I knew that I wanted to check off at least one of the many Michelin Star restaurants from my list while attending Vegas Uncork’d and was excited to see a dinner option at Restaurant Guy Savoy. His sister restaurant in Paris with the same name received the World’s Best Restaurant in 2018 on La Liste while the Las Vegas restaurant has received two Michelin stars and the Wine Spectator Grand Award. I have had the pleasure of dining at other fabulous restaurants, including The French Laundry in Napa and l’Atelier de Joël Robuchon in Paris, as well as others. I tuck these little wish list restaurant experiences into my memory as fine treasures. It is an honor to observe the fine execution of food, wine, hospitality, flatware and the things that almost slip by unnoticed. One of these simple touches was that upon seating for dinner I was promptly provided a soft stool for my purse so it did not need to be hung from a chair or placed on the floor.
This restaurant is located in Caesars Palace in Las Vegas and upon gazing at the regular tasting menu, I added that experience onto my to do list for another time. Guy Savoy greeted every guest that walked in and graciously allowed photographs before everyone was seated. The setting dazzled with white linens, romantic seating and the accompaniment of a violinist throughout the evening. The couple next to us engaged in conversation with us throughout the experience stating that they had attended the Vegas Uncork’d event for six years and never missed the opportunity to enjoy this dinner experience. The dinner was a part of the Master Series options and I recommend at least one from the series should you attend the event as they just seem to provide that extra touch of elevation. This year I will be attending a Master Series lunch at Nobu and I am curious to see if there is a differing feeling between the meal times. We were presented with an initial amuse bouche of foie gras on brioche with sea salt while I wet my palate with the initial glass of Champagne. My heart breaks a little knowing that I am unable to procure this dish in California currently, but that is why travel away is sweeter still.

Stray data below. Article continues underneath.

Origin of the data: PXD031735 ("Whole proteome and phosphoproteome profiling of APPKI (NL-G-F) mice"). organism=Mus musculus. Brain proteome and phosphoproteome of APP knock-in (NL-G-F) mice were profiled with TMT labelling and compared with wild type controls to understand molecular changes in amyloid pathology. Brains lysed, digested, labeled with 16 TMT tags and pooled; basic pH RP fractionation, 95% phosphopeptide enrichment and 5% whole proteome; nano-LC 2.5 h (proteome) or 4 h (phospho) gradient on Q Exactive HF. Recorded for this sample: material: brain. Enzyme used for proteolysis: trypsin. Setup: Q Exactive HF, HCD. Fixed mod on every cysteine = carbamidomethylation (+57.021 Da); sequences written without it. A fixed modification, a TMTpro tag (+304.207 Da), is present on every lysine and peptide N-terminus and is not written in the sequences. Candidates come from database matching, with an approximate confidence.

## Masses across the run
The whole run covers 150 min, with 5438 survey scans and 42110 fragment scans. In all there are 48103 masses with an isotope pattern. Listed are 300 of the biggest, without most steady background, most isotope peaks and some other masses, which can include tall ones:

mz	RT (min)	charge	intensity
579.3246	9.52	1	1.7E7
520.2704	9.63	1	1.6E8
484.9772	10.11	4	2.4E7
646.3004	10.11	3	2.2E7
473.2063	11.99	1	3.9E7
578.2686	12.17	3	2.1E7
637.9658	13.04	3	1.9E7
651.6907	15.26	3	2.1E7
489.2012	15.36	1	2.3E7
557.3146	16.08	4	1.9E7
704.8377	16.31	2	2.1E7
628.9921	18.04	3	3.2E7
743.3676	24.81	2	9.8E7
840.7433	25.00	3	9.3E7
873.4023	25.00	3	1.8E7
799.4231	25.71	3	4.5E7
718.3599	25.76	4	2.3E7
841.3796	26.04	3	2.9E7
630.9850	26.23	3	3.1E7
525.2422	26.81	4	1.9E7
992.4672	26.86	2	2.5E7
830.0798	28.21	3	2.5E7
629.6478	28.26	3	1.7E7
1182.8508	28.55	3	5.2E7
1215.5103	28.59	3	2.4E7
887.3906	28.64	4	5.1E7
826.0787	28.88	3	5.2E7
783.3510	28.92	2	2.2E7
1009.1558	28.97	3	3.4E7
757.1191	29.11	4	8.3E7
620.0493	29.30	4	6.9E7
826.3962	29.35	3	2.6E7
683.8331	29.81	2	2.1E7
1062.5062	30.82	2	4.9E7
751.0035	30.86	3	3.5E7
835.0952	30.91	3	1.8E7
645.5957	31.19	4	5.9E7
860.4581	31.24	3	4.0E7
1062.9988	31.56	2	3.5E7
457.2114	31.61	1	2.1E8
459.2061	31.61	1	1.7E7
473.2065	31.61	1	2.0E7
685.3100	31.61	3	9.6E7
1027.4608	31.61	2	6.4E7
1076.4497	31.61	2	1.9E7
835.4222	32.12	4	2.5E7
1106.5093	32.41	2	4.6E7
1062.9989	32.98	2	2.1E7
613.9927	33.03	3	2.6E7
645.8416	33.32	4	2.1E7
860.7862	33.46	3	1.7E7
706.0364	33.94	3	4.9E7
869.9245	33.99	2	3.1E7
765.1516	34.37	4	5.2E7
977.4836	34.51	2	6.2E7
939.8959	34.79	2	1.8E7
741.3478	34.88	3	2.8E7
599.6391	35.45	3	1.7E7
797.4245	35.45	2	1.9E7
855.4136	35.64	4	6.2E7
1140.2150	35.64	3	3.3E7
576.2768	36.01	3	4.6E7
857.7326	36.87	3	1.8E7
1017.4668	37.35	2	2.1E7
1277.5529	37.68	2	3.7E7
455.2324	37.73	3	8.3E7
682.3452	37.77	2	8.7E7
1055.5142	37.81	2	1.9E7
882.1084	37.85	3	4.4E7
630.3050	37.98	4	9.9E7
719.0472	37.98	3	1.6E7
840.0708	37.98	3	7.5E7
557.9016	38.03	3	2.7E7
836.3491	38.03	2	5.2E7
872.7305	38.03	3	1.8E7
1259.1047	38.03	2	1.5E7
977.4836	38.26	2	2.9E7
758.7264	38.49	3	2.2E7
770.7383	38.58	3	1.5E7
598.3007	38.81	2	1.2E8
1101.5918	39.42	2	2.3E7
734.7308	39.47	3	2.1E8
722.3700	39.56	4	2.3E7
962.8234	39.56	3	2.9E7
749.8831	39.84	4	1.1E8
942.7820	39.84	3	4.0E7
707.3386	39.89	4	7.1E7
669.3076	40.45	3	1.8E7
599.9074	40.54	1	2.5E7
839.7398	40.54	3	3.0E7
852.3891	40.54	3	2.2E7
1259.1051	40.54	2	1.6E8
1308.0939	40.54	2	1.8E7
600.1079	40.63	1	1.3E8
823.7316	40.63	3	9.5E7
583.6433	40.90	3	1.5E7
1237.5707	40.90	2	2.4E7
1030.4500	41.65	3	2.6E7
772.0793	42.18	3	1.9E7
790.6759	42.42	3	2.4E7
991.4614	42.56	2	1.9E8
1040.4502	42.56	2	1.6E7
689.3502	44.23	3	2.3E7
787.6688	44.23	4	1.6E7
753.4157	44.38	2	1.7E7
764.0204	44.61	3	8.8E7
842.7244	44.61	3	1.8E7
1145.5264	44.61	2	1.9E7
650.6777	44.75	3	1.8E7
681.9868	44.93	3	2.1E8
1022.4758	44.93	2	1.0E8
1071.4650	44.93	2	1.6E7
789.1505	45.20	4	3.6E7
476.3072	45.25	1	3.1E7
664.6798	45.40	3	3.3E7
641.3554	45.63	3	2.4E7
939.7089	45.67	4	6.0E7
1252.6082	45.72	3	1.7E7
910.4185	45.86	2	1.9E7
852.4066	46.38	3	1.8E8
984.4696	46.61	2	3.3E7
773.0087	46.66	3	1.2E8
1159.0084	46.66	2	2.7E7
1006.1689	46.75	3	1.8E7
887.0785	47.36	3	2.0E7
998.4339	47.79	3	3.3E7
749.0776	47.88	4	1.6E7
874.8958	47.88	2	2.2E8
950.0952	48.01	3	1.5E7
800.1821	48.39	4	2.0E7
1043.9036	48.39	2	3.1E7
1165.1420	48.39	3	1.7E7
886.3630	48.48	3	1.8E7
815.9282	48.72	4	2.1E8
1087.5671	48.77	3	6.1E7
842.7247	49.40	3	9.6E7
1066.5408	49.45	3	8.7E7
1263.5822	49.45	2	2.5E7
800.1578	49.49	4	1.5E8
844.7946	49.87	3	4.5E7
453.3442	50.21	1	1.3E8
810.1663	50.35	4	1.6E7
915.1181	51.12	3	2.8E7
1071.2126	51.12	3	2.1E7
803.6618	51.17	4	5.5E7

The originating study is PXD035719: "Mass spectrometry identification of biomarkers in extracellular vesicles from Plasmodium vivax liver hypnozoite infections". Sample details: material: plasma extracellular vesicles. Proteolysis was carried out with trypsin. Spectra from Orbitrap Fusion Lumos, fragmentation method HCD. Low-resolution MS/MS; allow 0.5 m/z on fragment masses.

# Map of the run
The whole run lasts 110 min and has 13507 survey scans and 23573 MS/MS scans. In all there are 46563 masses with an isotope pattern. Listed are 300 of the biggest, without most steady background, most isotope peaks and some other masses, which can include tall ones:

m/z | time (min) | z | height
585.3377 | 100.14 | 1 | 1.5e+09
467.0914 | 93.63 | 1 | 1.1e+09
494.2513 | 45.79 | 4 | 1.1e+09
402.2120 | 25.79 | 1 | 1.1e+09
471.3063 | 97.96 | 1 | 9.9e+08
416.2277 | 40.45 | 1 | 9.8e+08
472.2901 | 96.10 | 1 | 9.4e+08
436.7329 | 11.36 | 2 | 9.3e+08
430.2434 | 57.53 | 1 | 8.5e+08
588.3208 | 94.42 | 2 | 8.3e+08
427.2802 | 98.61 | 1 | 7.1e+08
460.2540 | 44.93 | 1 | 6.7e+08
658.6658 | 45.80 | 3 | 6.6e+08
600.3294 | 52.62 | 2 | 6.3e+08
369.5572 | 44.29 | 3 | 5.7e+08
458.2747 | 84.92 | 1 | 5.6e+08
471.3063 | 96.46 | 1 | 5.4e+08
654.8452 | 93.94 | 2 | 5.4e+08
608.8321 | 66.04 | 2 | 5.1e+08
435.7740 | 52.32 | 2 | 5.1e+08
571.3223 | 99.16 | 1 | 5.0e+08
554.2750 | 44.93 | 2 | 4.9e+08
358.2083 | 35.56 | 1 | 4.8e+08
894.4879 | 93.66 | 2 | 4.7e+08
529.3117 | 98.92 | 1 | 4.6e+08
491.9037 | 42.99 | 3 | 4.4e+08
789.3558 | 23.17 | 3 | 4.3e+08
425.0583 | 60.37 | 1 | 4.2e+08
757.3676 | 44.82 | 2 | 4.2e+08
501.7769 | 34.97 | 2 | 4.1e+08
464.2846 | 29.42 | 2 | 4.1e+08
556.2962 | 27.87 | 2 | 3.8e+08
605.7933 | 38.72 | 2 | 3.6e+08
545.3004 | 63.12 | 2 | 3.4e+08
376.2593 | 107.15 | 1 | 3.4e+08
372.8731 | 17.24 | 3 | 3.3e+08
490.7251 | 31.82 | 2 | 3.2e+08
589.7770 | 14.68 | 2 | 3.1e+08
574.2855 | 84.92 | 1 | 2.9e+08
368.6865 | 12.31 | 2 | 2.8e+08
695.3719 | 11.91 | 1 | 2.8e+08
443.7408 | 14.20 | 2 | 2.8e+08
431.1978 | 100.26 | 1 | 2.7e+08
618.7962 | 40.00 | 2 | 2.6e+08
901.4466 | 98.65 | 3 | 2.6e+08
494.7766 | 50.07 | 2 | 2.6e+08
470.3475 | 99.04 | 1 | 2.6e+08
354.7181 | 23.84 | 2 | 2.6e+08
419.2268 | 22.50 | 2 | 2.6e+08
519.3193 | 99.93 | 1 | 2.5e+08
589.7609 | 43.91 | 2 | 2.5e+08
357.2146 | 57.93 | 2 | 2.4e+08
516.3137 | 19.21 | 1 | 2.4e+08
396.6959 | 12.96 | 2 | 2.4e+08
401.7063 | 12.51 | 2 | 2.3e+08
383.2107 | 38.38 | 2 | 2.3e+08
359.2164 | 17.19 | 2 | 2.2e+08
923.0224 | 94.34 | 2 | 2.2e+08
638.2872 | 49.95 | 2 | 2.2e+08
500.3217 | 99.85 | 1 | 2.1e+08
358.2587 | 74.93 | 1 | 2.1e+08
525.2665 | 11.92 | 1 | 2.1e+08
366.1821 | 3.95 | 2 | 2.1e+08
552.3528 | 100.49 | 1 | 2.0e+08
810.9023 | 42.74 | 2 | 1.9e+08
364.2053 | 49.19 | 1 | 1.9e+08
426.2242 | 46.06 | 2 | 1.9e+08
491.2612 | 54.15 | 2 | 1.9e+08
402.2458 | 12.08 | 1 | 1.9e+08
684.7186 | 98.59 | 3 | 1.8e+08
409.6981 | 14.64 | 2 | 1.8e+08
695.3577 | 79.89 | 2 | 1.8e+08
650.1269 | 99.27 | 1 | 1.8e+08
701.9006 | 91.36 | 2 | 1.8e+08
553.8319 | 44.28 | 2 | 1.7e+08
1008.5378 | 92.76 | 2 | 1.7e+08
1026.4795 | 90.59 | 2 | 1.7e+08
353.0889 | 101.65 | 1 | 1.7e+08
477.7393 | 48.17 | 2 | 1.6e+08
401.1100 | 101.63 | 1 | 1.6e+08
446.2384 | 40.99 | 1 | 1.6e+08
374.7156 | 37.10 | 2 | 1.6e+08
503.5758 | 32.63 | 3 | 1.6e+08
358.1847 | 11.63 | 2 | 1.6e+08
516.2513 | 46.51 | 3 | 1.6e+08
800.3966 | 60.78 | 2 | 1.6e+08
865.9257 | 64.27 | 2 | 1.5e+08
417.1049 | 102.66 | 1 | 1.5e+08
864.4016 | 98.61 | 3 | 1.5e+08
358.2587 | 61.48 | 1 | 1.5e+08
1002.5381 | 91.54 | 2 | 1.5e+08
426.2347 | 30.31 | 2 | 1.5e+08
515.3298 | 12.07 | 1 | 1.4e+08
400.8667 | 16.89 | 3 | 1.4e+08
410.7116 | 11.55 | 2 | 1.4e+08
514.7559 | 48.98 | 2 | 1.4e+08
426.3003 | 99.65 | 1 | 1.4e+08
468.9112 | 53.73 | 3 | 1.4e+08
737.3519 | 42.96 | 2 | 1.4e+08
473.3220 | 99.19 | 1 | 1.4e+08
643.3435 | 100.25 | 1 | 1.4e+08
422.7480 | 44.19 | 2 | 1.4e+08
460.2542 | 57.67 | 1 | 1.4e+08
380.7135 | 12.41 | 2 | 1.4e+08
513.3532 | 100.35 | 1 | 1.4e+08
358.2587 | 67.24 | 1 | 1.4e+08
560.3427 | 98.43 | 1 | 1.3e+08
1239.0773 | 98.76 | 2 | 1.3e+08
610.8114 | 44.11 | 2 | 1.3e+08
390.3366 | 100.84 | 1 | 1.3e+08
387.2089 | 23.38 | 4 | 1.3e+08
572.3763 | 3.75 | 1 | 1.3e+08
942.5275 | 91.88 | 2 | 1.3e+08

As our first glass was alight with tiny bubbles dancing up the flute, my heart grew giddy with anticipation. Our first course was a delicate Shigoku Oyster Concasser paired with the Bruno Paillard, Premier Cuvee Brut. The flavors of light citrus with hints of almond paired well with the citrus granita and the oyster’s sweetness hinted with only a delicate touch of salinity.
The second course arrived with awe as the plate was beautifully adorned with one of my favorite flavors from the sea, lobster. The lobster salad with avocado, green apple and lobster vinaigrette was paired with a 2014 Domaine Jean-Marc Boillot Montagny Premier Cru. I enjoy how this Burgundian chardonnay mingled flavors of wet rock minerality, soft green apple and citrus with a buttery mouthfeel that complimented this lobster preparation perfectly.
Anyone that is close to me knows that I am among the few people of the world that is not the largest fan of eggs other than as a binder in recipes, so the next dish caught me by surprise. My mother once took the blame for my anti egg opinion stating that she may have over fed them to me as a child without enough variety. Personally, I just remember not liking anything about them as long as I can remember. Our third course contained a delicate little quail egg placed center stage, that pleasantly added a rich quality to the dish. Green asparagus with watercress, quail egg and osetra caviar was expertly paired with a 2014 Loimer Gruner Veltliner that had apple notes playing well with the asparagus while the acidity cut sweetly into the egg.